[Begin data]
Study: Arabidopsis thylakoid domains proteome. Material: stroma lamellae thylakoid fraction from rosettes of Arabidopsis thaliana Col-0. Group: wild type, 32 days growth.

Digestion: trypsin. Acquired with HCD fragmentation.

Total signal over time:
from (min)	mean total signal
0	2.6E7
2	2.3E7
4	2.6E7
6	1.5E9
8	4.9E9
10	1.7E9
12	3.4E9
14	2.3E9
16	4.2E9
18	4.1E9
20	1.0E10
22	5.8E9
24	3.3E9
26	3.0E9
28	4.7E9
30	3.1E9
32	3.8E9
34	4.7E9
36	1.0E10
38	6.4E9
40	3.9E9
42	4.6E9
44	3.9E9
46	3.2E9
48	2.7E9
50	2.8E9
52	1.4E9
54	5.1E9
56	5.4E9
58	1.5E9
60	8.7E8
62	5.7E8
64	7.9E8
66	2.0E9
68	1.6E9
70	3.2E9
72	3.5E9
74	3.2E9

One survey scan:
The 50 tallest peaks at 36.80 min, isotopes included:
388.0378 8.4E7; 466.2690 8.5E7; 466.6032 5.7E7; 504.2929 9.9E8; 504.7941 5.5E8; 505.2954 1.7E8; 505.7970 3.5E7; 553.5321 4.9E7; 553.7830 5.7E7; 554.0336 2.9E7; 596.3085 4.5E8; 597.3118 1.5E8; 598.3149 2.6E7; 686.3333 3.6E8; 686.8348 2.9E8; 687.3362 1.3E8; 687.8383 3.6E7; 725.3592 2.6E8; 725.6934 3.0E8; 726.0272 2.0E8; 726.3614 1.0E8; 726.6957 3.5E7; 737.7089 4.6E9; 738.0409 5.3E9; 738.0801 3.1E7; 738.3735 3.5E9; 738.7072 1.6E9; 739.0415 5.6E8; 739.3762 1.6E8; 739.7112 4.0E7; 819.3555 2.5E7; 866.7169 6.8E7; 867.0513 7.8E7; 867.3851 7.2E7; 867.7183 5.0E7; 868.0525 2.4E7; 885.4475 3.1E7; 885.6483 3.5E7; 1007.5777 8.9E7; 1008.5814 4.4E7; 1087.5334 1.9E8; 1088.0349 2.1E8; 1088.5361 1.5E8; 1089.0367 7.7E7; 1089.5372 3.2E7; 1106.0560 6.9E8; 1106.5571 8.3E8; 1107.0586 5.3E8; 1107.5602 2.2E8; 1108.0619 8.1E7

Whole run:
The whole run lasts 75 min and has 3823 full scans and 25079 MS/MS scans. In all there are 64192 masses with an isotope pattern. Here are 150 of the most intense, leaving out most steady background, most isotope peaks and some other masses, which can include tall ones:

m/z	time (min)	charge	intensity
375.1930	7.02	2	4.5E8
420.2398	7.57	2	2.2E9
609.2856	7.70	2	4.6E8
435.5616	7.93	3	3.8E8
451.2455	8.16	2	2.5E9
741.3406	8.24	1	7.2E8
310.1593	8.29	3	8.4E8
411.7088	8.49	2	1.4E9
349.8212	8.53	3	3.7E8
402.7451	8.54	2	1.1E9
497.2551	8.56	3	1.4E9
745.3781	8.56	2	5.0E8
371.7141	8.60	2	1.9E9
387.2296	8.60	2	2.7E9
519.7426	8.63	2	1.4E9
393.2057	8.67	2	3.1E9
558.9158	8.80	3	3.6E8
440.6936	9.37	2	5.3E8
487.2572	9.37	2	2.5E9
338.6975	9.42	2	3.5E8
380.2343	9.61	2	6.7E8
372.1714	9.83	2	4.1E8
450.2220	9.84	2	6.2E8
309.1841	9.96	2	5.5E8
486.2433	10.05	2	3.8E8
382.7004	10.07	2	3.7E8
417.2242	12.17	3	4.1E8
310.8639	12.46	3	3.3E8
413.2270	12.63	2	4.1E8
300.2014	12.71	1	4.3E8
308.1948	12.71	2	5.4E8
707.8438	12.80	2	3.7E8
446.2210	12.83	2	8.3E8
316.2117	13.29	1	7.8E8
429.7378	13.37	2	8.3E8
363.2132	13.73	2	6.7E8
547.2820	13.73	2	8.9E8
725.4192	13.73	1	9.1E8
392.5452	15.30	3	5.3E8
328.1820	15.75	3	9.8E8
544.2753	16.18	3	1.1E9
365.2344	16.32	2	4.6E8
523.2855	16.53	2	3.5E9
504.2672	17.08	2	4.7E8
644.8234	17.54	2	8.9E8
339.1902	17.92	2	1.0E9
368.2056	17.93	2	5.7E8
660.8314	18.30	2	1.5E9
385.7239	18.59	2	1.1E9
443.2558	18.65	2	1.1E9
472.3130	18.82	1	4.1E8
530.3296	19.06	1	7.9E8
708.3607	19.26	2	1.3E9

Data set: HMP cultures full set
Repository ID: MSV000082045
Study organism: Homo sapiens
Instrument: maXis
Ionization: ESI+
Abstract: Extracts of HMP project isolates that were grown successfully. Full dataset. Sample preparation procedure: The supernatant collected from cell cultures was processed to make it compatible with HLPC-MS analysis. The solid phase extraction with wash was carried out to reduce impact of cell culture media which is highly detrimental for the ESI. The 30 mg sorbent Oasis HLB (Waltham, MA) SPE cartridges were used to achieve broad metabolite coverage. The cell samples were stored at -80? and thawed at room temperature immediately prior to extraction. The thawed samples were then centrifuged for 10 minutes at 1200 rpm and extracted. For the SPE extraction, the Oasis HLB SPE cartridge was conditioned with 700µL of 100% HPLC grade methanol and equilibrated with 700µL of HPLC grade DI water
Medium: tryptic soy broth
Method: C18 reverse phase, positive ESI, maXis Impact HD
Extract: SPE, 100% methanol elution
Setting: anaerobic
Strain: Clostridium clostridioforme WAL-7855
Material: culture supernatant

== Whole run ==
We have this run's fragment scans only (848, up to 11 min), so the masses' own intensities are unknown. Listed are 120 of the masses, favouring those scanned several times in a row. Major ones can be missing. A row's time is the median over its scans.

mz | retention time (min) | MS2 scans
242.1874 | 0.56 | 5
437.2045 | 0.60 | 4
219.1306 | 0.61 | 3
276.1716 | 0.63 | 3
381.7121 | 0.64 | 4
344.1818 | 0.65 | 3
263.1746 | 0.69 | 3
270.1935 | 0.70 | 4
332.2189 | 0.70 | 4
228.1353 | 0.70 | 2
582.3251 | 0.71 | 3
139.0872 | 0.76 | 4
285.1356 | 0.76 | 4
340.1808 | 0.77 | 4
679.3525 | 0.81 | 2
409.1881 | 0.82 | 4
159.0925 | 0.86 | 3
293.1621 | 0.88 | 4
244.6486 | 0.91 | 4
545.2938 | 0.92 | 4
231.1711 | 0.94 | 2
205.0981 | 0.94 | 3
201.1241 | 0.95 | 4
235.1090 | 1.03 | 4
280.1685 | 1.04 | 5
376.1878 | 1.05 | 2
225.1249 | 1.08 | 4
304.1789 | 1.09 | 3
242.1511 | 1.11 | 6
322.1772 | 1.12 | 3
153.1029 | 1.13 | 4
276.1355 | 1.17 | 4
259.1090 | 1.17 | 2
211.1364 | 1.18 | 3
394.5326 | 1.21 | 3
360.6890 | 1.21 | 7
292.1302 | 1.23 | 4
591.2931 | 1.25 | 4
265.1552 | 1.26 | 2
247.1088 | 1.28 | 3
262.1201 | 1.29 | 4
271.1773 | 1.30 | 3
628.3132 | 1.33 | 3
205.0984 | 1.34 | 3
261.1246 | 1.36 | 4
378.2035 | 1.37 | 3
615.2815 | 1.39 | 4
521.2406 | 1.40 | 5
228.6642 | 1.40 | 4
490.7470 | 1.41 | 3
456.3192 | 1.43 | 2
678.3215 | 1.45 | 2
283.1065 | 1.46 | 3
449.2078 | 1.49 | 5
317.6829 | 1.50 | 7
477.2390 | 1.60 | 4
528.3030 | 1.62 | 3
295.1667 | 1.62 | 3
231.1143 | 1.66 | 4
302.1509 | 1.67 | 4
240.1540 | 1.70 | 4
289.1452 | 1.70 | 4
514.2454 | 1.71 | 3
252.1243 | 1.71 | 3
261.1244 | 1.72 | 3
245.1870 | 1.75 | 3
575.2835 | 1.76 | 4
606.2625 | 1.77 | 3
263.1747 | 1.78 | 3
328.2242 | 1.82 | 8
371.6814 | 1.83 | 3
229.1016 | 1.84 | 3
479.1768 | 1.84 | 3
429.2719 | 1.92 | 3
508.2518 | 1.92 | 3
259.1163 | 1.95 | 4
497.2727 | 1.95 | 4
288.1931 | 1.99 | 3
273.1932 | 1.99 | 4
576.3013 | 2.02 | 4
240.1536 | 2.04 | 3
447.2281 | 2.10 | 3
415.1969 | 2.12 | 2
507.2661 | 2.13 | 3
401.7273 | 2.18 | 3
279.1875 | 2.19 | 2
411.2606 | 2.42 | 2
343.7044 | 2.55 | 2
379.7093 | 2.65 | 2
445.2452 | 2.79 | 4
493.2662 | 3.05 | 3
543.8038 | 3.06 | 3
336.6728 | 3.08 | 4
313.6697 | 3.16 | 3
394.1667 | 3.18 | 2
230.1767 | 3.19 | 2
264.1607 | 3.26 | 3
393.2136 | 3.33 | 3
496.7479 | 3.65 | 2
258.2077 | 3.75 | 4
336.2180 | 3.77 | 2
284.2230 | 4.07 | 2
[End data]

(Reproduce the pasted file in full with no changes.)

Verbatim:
Study: Arabidopsis thylakoid domains proteome. Material: stroma lamellae thylakoid fraction from rosettes of Arabidopsis thaliana Col-0. Group: wild type, 32 days growth.

Digestion: trypsin. Acquired with HCD fragmentation.

Total signal over time:
from (min)	mean total signal
0	2.6E7
2	2.3E7
4	2.6E7
6	1.5E9
8	4.9E9
10	1.7E9
12	3.4E9
14	2.3E9
16	4.2E9
18	4.1E9
20	1.0E10
22	5.8E9
24	3.3E9
26	3.0E9
28	4.7E9
30	3.1E9
32	3.8E9
34	4.7E9
36	1.0E10
38	6.4E9
40	3.9E9
42	4.6E9
44	3.9E9
46	3.2E9
48	2.7E9
50	2.8E9
52	1.4E9
54	5.1E9
56	5.4E9
58	1.5E9
60	8.7E8
62	5.7E8
64	7.9E8
66	2.0E9
68	1.6E9
70	3.2E9
72	3.5E9
74	3.2E9

One survey scan:
The 50 tallest peaks at 36.80 min, isotopes included:
388.0378 8.4E7; 466.2690 8.5E7; 466.6032 5.7E7; 504.2929 9.9E8; 504.7941 5.5E8; 505.2954 1.7E8; 505.7970 3.5E7; 553.5321 4.9E7; 553.7830 5.7E7; 554.0336 2.9E7; 596.3085 4.5E8; 597.3118 1.5E8; 598.3149 2.6E7; 686.3333 3.6E8; 686.8348 2.9E8; 687.3362 1.3E8; 687.8383 3.6E7; 725.3592 2.6E8; 725.6934 3.0E8; 726.0272 2.0E8; 726.3614 1.0E8; 726.6957 3.5E7; 737.7089 4.6E9; 738.0409 5.3E9; 738.0801 3.1E7; 738.3735 3.5E9; 738.7072 1.6E9; 739.0415 5.6E8; 739.3762 1.6E8; 739.7112 4.0E7; 819.3555 2.5E7; 866.7169 6.8E7; 867.0513 7.8E7; 867.3851 7.2E7; 867.7183 5.0E7; 868.0525 2.4E7; 885.4475 3.1E7; 885.6483 3.5E7; 1007.5777 8.9E7; 1008.5814 4.4E7; 1087.5334 1.9E8; 1088.0349 2.1E8; 1088.5361 1.5E8; 1089.0367 7.7E7; 1089.5372 3.2E7; 1106.0560 6.9E8; 1106.5571 8.3E8; 1107.0586 5.3E8; 1107.5602 2.2E8; 1108.0619 8.1E7

Whole run:
The whole run lasts 75 min and has 3823 full scans and 25079 MS/MS scans. In all there are 64192 masses with an isotope pattern. Here are 150 of the most intense, leaving out most steady background, most isotope peaks and some other masses, which can include tall ones:

m/z	time (min)	charge	intensity
375.1930	7.02	2	4.5E8
420.2398	7.57	2	2.2E9
609.2856	7.70	2	4.6E8
435.5616	7.93	3	3.8E8
451.2455	8.16	2	2.5E9
741.3406	8.24	1	7.2E8
310.1593	8.29	3	8.4E8
411.7088	8.49	2	1.4E9
349.8212	8.53	3	3.7E8
402.7451	8.54	2	1.1E9
497.2551	8.56	3	1.4E9
745.3781	8.56	2	5.0E8
371.7141	8.60	2	1.9E9
387.2296	8.60	2	2.7E9
519.7426	8.63	2	1.4E9
393.2057	8.67	2	3.1E9
558.9158	8.80	3	3.6E8
440.6936	9.37	2	5.3E8
487.2572	9.37	2	2.5E9
338.6975	9.42	2	3.5E8
380.2343	9.61	2	6.7E8
372.1714	9.83	2	4.1E8
450.2220	9.84	2	6.2E8
309.1841	9.96	2	5.5E8
486.2433	10.05	2	3.8E8
382.7004	10.07	2	3.7E8
417.2242	12.17	3	4.1E8
310.8639	12.46	3	3.3E8
413.2270	12.63	2	4.1E8
300.2014	12.71	1	4.3E8
308.1948	12.71	2	5.4E8
707.8438	12.80	2	3.7E8
446.2210	12.83	2	8.3E8
316.2117	13.29	1	7.8E8
429.7378	13.37	2	8.3E8
363.2132	13.73	2	6.7E8
547.2820	13.73	2	8.9E8
725.4192	13.73	1	9.1E8
392.5452	15.30	3	5.3E8
328.1820	15.75	3	9.8E8
544.2753	16.18	3	1.1E9
365.2344	16.32	2	4.6E8
523.2855	16.53	2	3.5E9
504.2672	17.08	2	4.7E8
644.8234	17.54	2	8.9E8
339.1902	17.92	2	1.0E9
368.2056	17.93	2	5.7E8
660.8314	18.30	2	1.5E9
385.7239	18.59	2	1.1E9
443.2558	18.65	2	1.1E9
472.3130	18.82	1	4.1E8
530.3296	19.06	1	7.9E8
708.3607	19.26	2	1.3E9

Data set: HMP cultures full set
Repository ID: MSV000082045
Study organism: Homo sapiens
Instrument: maXis
Ionization: ESI+
Abstract: Extracts of HMP project isolates that were grown successfully. Full dataset. Sample preparation procedure: The supernatant collected from cell cultures was processed to make it compatible with HLPC-MS analysis. The solid phase extraction with wash was carried out to reduce impact of cell culture media which is highly detrimental for the ESI. The 30 mg sorbent Oasis HLB (Waltham, MA) SPE cartridges were used to achieve broad metabolite coverage. The cell samples were stored at -80? and thawed at room temperature immediately prior to extraction. The thawed samples were then centrifuged for 10 minutes at 1200 rpm and extracted. For the SPE extraction, the Oasis HLB SPE cartridge was conditioned with 700µL of 100% HPLC grade methanol and equilibrated with 700µL of HPLC grade DI water
Medium: tryptic soy broth
Method: C18 reverse phase, positive ESI, maXis Impact HD
Extract: SPE, 100% methanol elution
Setting: anaerobic
Strain: Clostridium clostridioforme WAL-7855
Material: culture supernatant

== Whole run ==
We have this run's fragment scans only (848, up to 11 min), so the masses' own intensities are unknown. Listed are 120 of the masses, favouring those scanned several times in a row. Major ones can be missing. A row's time is the median over its scans.

mz | retention time (min) | MS2 scans
242.1874 | 0.56 | 5
437.2045 | 0.60 | 4
219.1306 | 0.61 | 3
276.1716 | 0.63 | 3
381.7121 | 0.64 | 4
344.1818 | 0.65 | 3
263.1746 | 0.69 | 3
270.1935 | 0.70 | 4
332.2189 | 0.70 | 4
228.1353 | 0.70 | 2
582.3251 | 0.71 | 3
139.0872 | 0.76 | 4
285.1356 | 0.76 | 4
340.1808 | 0.77 | 4
679.3525 | 0.81 | 2
409.1881 | 0.82 | 4
159.0925 | 0.86 | 3
293.1621 | 0.88 | 4
244.6486 | 0.91 | 4
545.2938 | 0.92 | 4
231.1711 | 0.94 | 2
205.0981 | 0.94 | 3
201.1241 | 0.95 | 4
235.1090 | 1.03 | 4
280.1685 | 1.04 | 5
376.1878 | 1.05 | 2
225.1249 | 1.08 | 4
304.1789 | 1.09 | 3
242.1511 | 1.11 | 6
322.1772 | 1.12 | 3
153.1029 | 1.13 | 4
276.1355 | 1.17 | 4
259.1090 | 1.17 | 2
211.1364 | 1.18 | 3
394.5326 | 1.21 | 3
360.6890 | 1.21 | 7
292.1302 | 1.23 | 4
591.2931 | 1.25 | 4
265.1552 | 1.26 | 2
247.1088 | 1.28 | 3
262.1201 | 1.29 | 4
271.1773 | 1.30 | 3
628.3132 | 1.33 | 3
205.0984 | 1.34 | 3
261.1246 | 1.36 | 4
378.2035 | 1.37 | 3
615.2815 | 1.39 | 4
521.2406 | 1.40 | 5
228.6642 | 1.40 | 4
490.7470 | 1.41 | 3
456.3192 | 1.43 | 2
678.3215 | 1.45 | 2
283.1065 | 1.46 | 3
449.2078 | 1.49 | 5
317.6829 | 1.50 | 7
477.2390 | 1.60 | 4
528.3030 | 1.62 | 3
295.1667 | 1.62 | 3
231.1143 | 1.66 | 4
302.1509 | 1.67 | 4
240.1540 | 1.70 | 4
289.1452 | 1.70 | 4
514.2454 | 1.71 | 3
252.1243 | 1.71 | 3
261.1244 | 1.72 | 3
245.1870 | 1.75 | 3
575.2835 | 1.76 | 4
606.2625 | 1.77 | 3
263.1747 | 1.78 | 3
328.2242 | 1.82 | 8
371.6814 | 1.83 | 3
229.1016 | 1.84 | 3
479.1768 | 1.84 | 3
429.2719 | 1.92 | 3
508.2518 | 1.92 | 3
259.1163 | 1.95 | 4
497.2727 | 1.95 | 4
288.1931 | 1.99 | 3
273.1932 | 1.99 | 4
576.3013 | 2.02 | 4
240.1536 | 2.04 | 3
447.2281 | 2.10 | 3
415.1969 | 2.12 | 2
507.2661 | 2.13 | 3
401.7273 | 2.18 | 3
279.1875 | 2.19 | 2
411.2606 | 2.42 | 2
343.7044 | 2.55 | 2
379.7093 | 2.65 | 2
445.2452 | 2.79 | 4
493.2662 | 3.05 | 3
543.8038 | 3.06 | 3
336.6728 | 3.08 | 4
313.6697 | 3.16 | 3
394.1667 | 3.18 | 2
230.1767 | 3.19 | 2
264.1607 | 3.26 | 3
393.2136 | 3.33 | 3
496.7479 | 3.65 | 2
258.2077 | 3.75 | 4
336.2180 | 3.77 | 2
284.2230 | 4.07 | 2